I have had to cut short my self-imposed break from public advocacy to write this letter. Over the last couple of months I have become overwhelmed and increasingly worried about the number of calls I personally receive from disgruntled workers and retirees about the poor state of their pensions.
I was particularly struck with the following paragraph in one of the letters a middle-aged worker sent to me “The state-owned pension organization ‘SSNIT’ was a Ponzi (419) scheme. We hoped for liberation from outright theft of worker contributions, haphazard and shady investments and sleazy financial reporting only to be in the jaws of a begotten baby crocodile (NPRA) preparing to devour our pension money nyafu nyafu”. "nyafu nyafu" is a local term for petty corruption.
My think tank, IMANI, had many public and private fruitful engagements with the NPRA and we agreed on a timetable for remitting tier-two contributions to legally registered trustees. I have however sought to make this communication public to further the discourse and help Ghanaian workers with information on where we stand with part of their pension money.
It may well be that you are working under very trying conditions, but it seems we need finality to the issue of second-tier contributions three and half years after collection.
In September 2009, the Board of the National Pensions Regulatory Authority (NPRA) was set up to oversee the implementation of the National Pensions Act, 2008 (Act 766). The Act seeks to create a unified pension system under a three tiered pension structure, with SSNIT as the manager of the First Tier, and Approved Trustees (Corporate & Individual Trustees) as operators of the mandatory Tier 2 and Voluntary Tier 3 schemes.
In January 2010, the Temporary Pension Fund Account (TPFA) was set up to provisionally administer Tier 2 contributions pending the licensing of Trustees and the registering of Pension Schemes. Employers, from January 2010, remitted 5% (Tier 2 contributions) of their employees’ salaries to the TPFA. This continued for most employers till October 2012.
In October 2011, the NPRA issued the needed administrative guidelines to make way for the full implementation of the Act. Private companies - Corporate Trustees, Fund Managers and Pension Fund Custodians - purposely established to fully administer the Tiers 2 and 3 schemes were licensed by the NPRA on March 16, 2012.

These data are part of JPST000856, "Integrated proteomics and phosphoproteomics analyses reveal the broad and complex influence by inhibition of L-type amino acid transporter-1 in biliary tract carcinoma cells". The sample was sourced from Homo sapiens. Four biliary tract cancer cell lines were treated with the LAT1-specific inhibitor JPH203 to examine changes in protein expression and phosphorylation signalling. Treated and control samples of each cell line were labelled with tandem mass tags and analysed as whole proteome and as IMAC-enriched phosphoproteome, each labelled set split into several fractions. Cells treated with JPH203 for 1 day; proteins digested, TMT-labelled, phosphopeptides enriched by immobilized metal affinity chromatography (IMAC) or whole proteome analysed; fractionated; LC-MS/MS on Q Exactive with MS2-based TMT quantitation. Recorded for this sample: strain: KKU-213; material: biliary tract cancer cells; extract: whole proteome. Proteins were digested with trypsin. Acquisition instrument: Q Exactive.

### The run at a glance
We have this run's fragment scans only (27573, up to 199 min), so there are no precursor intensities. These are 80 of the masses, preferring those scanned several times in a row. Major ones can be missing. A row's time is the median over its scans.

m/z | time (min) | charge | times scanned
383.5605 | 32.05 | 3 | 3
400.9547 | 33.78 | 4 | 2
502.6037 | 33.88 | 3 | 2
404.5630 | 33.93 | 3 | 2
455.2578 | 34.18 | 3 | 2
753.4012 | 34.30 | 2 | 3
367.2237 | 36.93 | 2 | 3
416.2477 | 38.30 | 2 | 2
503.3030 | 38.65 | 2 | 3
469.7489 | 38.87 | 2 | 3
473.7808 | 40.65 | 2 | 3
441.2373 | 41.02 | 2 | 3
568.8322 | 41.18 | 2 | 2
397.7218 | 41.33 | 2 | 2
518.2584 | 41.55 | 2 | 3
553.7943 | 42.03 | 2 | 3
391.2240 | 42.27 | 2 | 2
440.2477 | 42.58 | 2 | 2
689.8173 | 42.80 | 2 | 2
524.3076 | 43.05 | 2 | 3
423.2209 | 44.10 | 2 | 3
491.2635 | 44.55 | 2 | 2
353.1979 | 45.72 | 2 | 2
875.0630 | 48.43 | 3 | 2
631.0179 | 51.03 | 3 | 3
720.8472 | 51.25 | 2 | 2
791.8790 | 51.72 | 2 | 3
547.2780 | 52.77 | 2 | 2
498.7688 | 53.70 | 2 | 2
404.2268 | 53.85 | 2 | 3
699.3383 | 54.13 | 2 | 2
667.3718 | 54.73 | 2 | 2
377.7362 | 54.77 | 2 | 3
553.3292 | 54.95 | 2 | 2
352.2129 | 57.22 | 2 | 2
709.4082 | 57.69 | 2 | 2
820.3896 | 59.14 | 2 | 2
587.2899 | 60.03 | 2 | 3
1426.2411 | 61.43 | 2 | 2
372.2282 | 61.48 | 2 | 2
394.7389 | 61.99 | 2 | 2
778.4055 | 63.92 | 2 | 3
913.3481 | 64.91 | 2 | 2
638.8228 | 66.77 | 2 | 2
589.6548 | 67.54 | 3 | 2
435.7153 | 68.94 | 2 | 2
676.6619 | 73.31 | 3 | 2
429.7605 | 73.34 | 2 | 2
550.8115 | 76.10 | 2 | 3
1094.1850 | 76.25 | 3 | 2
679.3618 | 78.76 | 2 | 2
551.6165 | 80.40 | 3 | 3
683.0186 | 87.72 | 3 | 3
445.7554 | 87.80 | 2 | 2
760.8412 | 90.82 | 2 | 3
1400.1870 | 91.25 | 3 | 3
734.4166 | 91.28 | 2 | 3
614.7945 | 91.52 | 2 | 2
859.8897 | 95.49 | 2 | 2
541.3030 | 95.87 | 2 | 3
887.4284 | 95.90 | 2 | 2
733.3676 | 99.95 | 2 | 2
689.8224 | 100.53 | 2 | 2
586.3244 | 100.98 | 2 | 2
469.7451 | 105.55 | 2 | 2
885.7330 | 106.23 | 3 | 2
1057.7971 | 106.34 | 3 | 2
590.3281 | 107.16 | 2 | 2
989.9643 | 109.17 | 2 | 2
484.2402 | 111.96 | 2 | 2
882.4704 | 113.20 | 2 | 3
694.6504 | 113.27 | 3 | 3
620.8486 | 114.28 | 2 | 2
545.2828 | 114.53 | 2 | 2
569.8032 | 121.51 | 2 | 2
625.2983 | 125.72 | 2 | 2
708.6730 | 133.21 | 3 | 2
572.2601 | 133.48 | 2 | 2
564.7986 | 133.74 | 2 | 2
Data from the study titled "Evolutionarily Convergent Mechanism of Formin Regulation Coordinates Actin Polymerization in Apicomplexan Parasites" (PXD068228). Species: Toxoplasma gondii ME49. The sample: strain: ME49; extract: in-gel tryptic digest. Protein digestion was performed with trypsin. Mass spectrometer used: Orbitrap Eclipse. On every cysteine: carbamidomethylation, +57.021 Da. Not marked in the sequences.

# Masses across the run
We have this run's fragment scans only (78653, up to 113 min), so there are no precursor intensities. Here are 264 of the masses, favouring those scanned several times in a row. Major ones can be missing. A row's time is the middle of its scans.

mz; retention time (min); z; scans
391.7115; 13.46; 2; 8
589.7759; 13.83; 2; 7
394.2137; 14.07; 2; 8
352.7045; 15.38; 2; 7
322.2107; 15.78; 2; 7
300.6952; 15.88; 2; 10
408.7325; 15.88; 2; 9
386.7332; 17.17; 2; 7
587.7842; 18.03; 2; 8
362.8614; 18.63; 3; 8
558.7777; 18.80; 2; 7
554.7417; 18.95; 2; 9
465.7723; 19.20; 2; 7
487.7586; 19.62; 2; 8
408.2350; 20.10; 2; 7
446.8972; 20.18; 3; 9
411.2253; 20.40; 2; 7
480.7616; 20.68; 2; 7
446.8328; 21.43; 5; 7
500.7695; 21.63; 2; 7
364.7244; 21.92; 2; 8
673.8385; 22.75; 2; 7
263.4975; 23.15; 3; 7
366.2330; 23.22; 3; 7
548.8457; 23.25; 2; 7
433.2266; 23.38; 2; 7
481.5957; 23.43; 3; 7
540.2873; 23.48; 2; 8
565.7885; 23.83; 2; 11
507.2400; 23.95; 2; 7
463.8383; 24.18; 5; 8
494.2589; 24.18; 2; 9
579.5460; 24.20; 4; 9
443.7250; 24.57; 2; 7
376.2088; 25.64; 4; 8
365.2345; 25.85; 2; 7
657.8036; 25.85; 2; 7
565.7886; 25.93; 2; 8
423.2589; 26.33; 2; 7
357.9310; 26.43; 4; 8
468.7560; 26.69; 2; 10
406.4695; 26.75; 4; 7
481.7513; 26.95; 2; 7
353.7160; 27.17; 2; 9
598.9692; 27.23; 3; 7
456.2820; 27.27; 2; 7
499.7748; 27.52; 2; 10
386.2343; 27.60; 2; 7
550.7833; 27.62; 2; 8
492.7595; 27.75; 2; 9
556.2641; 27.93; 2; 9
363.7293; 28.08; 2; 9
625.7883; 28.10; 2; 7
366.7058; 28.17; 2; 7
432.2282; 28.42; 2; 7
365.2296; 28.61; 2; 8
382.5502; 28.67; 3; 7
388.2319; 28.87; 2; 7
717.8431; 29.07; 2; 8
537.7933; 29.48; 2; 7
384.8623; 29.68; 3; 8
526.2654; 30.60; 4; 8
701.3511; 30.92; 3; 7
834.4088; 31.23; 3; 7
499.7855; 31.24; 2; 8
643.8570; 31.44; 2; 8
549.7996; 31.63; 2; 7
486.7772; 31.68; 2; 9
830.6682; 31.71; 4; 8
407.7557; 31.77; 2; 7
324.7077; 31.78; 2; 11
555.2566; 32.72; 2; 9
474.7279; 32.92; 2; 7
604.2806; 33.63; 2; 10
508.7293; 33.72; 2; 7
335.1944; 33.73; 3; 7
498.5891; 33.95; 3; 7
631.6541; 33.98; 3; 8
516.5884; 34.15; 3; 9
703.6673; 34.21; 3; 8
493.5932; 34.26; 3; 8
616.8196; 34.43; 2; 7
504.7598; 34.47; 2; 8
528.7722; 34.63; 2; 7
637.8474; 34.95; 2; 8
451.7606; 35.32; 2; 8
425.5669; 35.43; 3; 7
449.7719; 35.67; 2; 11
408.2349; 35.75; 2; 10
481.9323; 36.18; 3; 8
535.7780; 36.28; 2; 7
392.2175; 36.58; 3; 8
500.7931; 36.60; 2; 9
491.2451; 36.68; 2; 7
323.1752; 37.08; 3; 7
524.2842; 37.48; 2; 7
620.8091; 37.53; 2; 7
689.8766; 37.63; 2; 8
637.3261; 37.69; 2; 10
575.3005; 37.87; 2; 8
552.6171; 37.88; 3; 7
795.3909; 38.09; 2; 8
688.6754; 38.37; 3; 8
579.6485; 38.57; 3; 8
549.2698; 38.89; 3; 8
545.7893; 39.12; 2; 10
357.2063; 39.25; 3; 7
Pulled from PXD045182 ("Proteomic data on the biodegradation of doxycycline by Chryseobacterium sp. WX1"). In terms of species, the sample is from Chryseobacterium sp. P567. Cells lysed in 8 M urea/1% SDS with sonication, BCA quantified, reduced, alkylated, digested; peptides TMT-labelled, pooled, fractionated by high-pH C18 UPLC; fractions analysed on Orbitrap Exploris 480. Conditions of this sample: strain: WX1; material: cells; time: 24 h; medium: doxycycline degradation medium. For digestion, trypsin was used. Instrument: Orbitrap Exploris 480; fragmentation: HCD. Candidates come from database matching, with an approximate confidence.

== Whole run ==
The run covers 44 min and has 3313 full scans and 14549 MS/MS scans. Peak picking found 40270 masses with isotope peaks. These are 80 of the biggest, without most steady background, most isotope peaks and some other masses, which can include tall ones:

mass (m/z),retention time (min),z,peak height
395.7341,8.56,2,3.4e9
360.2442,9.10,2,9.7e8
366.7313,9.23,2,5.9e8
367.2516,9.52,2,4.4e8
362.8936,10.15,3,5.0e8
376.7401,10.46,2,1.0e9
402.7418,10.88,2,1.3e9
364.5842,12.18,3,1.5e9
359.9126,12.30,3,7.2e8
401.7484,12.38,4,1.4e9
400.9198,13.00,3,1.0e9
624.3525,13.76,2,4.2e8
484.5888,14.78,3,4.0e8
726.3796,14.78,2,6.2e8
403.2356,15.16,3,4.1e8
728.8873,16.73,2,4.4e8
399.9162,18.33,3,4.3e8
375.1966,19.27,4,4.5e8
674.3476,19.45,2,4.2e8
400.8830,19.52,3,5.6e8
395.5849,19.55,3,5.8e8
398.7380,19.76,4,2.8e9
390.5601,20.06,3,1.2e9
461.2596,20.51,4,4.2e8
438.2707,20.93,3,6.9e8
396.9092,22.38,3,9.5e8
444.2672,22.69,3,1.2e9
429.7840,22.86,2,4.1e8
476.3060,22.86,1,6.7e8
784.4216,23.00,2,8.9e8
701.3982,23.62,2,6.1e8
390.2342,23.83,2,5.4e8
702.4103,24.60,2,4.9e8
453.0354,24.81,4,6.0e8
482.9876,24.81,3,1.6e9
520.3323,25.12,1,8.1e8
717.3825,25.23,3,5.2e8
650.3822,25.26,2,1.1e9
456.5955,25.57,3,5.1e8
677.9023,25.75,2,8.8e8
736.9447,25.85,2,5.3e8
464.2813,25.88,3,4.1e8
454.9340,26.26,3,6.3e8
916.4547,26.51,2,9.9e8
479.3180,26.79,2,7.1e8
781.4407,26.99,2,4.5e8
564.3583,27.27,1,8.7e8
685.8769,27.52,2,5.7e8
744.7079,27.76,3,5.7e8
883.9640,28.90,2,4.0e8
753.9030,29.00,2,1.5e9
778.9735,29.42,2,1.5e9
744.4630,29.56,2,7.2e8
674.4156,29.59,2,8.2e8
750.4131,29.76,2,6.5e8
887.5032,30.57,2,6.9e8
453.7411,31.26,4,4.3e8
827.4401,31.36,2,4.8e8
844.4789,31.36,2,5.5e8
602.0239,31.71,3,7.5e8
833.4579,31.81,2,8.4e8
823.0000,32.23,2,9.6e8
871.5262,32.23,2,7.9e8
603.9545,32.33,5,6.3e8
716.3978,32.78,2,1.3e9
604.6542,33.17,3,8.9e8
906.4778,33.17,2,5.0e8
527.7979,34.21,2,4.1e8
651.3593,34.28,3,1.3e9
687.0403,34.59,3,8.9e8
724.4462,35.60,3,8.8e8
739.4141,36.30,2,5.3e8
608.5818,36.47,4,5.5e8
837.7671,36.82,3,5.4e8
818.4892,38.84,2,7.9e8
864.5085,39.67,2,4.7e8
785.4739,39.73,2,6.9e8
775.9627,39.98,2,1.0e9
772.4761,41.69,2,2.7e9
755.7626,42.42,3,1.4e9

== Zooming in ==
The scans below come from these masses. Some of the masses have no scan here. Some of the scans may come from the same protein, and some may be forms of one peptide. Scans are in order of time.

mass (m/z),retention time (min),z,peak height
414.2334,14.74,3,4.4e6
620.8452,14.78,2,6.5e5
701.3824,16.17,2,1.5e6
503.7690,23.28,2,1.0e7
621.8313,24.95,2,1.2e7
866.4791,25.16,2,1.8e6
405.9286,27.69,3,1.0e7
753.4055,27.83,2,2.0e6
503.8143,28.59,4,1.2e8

The NPRA finally, after almost three year’s wait without much information to workers and service providers, registered Pensions Schemes at the end of October 2012. Full implementation under of the reforms - Act 766 - thus started in November 2012.
The NPRA did indicate, in their Public Notice on their website in October 2012 that accrued benefits and contributions paid into the TPFA would be remitted to Trustees chosen by employers, starting January 2013. This has not happened up till now.
One of the serious implications of this situation is that people who were 54 years and younger when implementation started in January 2010 risk not getting their lump-sum benefits, upon retirement at 60. This is because over 34 months of their contributions into Tier 2 is still with NPRA. Note that the law exempted contributions for worker who were over 55 years of age when implementation started in January 2010.
What the law says
Section 218(4) says that the Board of NPRA shall within 90 days of licensing Pension Fund Managers, Pension Fund Custodians and Trustees, compute and transfer the accrued contributions and returns in the TPFA to Occupational Pension Funds opened by Trustees of employers’ choice and registered by NPRA. Pension Fund Managers, Pension Fund Custodians and Trustees have been licensed since March 16th 2012, over 18 months now, and yet it took the NPRA till end of October 2012 to register Schemes. The NPRA has not complied with Section 218(4).
How the TPFA has been invested so far
Though NPRA indicated that it was going to invest TPFA in Treasury Bills pending the registration of Pension Schemes, provisional statements released by NPRA in October 2012 indicated a return on investment of 2.75% per annum. This is disappointing given that the average Treasure Bill returns between January 2010 and October 2012 is around 15% per annum. Additionally the same provisional statement covered a period of 18months instead of the 34 months period (January 2010 to October 2012) over which contributions had been made into the TPFA.
Conclusion and recommendation
Given that Pension Schemes have been registered by the NPRA as far back as October 2012, the NPRA should take immediate steps to transfer accrued contributions and benefits to registered schemes and their approved Trustees.
I fully understand the operational challenges the NPRA may have encountered in getting thus far. However, this is no longer funny. The wrong signal is being sent to employers who are yet to sign up to any of the three tiers. All Ghanaian workers should be very interested in this matter as each worker is directly affected. Sooner or later, we will all retire.
Franklin Cudjoe is Founding President and CEO of IMANI. IMANI is a Ghana-based think tank whose mission is simply to subject any government policy that is likely to have systematic implications for development to basic ‘value for money’, ‘due diligence’ and ‘rational choice’, ‘public choice’ and ‘vested interests’ analysis and then actively engage in public advocacy to publicise the results, with a view to promoting peace and prosperity through human flourishing.